Importantly, there were also insignificant correlations between golf course activity (MET.min−1.week−1) and other key variables of interest, including social connections, personal competence, and self-confidence. It has been previously highlighted that golf is associated with increased social connections (Berlin and Klenosky, 2014); however, the disagreement in this study may be a result of the partial restrictions imposed on the return of golf during the time of study 2. For example, social distancing, playing with a limited number of golfers and no hand shaking at the end of a round (England Golf, 2020). This may provide a plausible explanation as to why social connections and golf course activity were not significantly associated.

In relation to personal competence and self-confidence, these measures were not significantly associated with golf course activity (MET.min−1.week−1). These results could be due to the extended period that golf courses were closed, which resulted in golfers being unable to play on outdoor courses. Specifically, during the initial restrictions set by the UK government, golf courses were closed for 8–10 weeks (United Kingdom Government, 2020). It is possible that this absence from golf courses may have imposed a negative effect on personal competence and self-confidence upon returning to the sport. Although under different conditions, this is supported by previous literature that highlights athletes' competence and confidence is adversely impacted when injured for a prolonged period of time (Clement et al., 2015).

General Discussion

The aim of this multi-study was to investigate the impact of golf-related engagement on: personal competence; sense of belonging; enjoyment; self-esteem; self-confidence; resilience; social connections; wellbeing and life satisfaction during the COVID-19 pandemic within a cohort of golfers. The principle findings were that: (1) during quarantine restrictions (study 1) there were negligible correlations between golf activity within the home environment and key variables of interest.; (2) Following the reopening of golf courses (study 2), positive correlations were observed between golf course activity (MET.min−1.week−1) and sense of belonging, enjoyment and wellbeing; (3) When considering both studies and the transition from quarantine restrictions to being able to play outdoor golf, significant improvements were observed in sense of belonging and life satisfaction. Taken collectively, this multi-study provides insight into golf-related activities during an unprecedented time during a global pandemic and how these can facilitate superior perceptions of sense of belonging, wellbeing and life satisfaction when golf is conducted on outdoor courses.

When considering both studies and the transition from having quarantine restrictions in place to being able to play golf on golf courses, small yet significant improvements were observed in relation to sense of belonging. Although many golfers during studies 1 and 2 were able to engage in physical golf activities within their home environment, these skills do not fully-reflect the sport of golf. This is supported by the lack of correlations between physical and sedentary golf activities within the home environment and key variables of interest in both studies 1 and 2. In particular, the skills that were being performed within the home environment do not reflect the outdoor environment that golf courses offers, including the element of walking and the competitive nature of the sport; accordingly, it is likely attributed to the act of play on outdoor golf courses, which agrees with previous research. Specifically, Stenner et al. (2016) reported that golf, within the natural golf environment, can have a positive impact on an individual's sense of belonging; therefore, the reopening of golf courses most likely explains the significant increase in sense of belonging between studies 1 and 2.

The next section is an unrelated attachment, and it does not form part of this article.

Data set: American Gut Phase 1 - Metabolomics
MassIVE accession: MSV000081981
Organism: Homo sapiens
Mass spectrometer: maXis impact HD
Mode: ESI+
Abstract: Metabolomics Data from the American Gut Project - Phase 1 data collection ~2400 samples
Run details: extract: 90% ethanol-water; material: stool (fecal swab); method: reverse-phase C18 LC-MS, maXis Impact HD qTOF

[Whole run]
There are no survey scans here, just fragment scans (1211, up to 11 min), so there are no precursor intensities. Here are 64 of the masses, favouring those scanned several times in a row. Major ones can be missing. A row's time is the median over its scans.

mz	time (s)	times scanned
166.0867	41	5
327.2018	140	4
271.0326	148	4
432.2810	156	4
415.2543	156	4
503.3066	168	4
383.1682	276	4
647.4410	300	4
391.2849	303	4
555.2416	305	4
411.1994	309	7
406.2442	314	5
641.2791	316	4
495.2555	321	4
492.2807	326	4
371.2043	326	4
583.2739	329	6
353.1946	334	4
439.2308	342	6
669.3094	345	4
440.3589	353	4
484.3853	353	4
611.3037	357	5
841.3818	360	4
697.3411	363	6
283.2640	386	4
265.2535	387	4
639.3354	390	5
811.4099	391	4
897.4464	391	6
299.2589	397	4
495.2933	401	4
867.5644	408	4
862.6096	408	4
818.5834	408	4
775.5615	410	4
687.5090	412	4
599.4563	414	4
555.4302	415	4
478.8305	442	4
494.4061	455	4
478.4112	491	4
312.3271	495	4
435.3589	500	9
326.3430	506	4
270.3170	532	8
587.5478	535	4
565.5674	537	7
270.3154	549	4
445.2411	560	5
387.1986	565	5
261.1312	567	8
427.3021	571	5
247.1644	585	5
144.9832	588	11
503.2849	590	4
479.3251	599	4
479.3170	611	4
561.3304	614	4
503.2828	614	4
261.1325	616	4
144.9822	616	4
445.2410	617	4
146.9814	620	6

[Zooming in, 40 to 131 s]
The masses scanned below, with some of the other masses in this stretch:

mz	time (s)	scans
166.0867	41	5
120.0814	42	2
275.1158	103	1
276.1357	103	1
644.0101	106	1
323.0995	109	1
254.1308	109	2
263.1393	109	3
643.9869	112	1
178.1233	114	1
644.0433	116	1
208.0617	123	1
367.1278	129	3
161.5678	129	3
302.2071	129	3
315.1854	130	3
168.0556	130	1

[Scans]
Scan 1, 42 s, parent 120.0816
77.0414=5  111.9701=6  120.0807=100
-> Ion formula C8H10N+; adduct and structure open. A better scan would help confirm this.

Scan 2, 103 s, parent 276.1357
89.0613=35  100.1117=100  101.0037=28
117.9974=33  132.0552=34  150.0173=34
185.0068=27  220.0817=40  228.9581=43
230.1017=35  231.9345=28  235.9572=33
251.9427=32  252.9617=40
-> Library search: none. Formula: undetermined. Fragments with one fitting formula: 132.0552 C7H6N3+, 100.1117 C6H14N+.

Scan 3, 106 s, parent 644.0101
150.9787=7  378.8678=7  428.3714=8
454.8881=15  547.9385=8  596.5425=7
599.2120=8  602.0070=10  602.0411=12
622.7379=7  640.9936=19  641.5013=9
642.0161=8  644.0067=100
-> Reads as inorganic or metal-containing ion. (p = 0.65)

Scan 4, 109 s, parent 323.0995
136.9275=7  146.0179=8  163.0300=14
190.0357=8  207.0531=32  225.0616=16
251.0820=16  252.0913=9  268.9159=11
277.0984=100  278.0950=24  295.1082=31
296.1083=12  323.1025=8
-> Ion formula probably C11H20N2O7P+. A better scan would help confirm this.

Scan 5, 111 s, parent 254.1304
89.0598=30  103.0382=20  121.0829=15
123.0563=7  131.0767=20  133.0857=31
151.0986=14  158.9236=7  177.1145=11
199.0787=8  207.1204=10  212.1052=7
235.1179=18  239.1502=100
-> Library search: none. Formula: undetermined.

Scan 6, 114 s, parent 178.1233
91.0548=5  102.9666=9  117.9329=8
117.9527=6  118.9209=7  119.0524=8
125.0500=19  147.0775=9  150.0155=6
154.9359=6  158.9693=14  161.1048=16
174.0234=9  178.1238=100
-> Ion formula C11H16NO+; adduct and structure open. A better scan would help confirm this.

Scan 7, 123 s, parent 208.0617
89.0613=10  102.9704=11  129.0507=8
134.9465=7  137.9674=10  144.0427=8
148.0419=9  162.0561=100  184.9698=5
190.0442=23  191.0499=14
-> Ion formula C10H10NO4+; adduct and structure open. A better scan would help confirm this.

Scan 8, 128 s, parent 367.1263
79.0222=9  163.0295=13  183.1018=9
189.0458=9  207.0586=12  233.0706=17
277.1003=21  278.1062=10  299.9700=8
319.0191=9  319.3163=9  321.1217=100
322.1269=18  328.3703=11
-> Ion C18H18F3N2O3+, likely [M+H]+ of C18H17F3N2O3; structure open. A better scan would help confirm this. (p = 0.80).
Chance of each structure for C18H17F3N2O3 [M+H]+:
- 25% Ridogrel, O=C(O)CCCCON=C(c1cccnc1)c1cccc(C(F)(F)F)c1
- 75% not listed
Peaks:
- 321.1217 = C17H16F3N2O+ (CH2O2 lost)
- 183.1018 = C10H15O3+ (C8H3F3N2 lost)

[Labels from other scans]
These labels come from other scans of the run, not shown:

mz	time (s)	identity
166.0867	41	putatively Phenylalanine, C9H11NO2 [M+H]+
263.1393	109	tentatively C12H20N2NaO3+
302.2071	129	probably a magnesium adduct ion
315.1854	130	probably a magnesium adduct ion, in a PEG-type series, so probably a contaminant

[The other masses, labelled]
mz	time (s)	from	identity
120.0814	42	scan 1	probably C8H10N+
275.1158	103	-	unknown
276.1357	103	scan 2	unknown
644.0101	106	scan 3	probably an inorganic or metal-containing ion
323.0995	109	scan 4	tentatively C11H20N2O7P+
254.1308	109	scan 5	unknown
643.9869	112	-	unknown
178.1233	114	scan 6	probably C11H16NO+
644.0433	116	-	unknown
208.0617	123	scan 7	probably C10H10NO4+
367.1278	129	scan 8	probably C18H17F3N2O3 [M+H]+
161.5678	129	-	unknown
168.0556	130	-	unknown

Additionally, life satisfaction also increased between studies 1 and 2. The reopening of golf courses alongside less-restrictive quarantine measures may have facilitated this improvement. Playing golf on courses enables individuals to play the sport in a natural environment, which is known to increase life satisfaction (Zhang et al., 2014). Whilst we cannot completely disentangle PA from physical golf activity, we are confident that the improved life satisfaction reflects the re-opening of golf courses and less-restrictive measures, as opposed to changes in PA levels. Indeed, total PA (MET.min−1.week−1) levels (which did not include golf activity) significantly reduced, therefore, the previously reported psychological benefits of increased PA (Hartfiel et al., 2011) would not appear to be a principle factor in the enhancement of life satisfaction; although the contrary is also true, and it must be recognised that concomitant alterations in social interaction could have contributed. Nonetheless, this observation may indicate a situational change in life satisfaction, with concurrent increases in outdoor golf course activity being performed. The positive association between golf course activity (MET.min−1.week−1) and wellbeing, as reported in study 2, however, may better reflect that specific time period of being able to play golf. Therefore, when taken together we recommend that, where possible, golf should be played on outdoor courses even if there are future quarantine restrictions put in place by governments to ensure improved life satisfaction, and individuals should be encouraged to spend more time on golf courses (MET.min−1.week−1) for an association with greater wellbeing. These findings may also be comparable to other sports that display similarities to golf in regards to the required METs score between 4.0 and 5.0 for activities that include but are not limited to: archery, basketball shooting, cricket, table tennis, track and field throwing events, and doubles tennis (Ainsworth et al., 2011).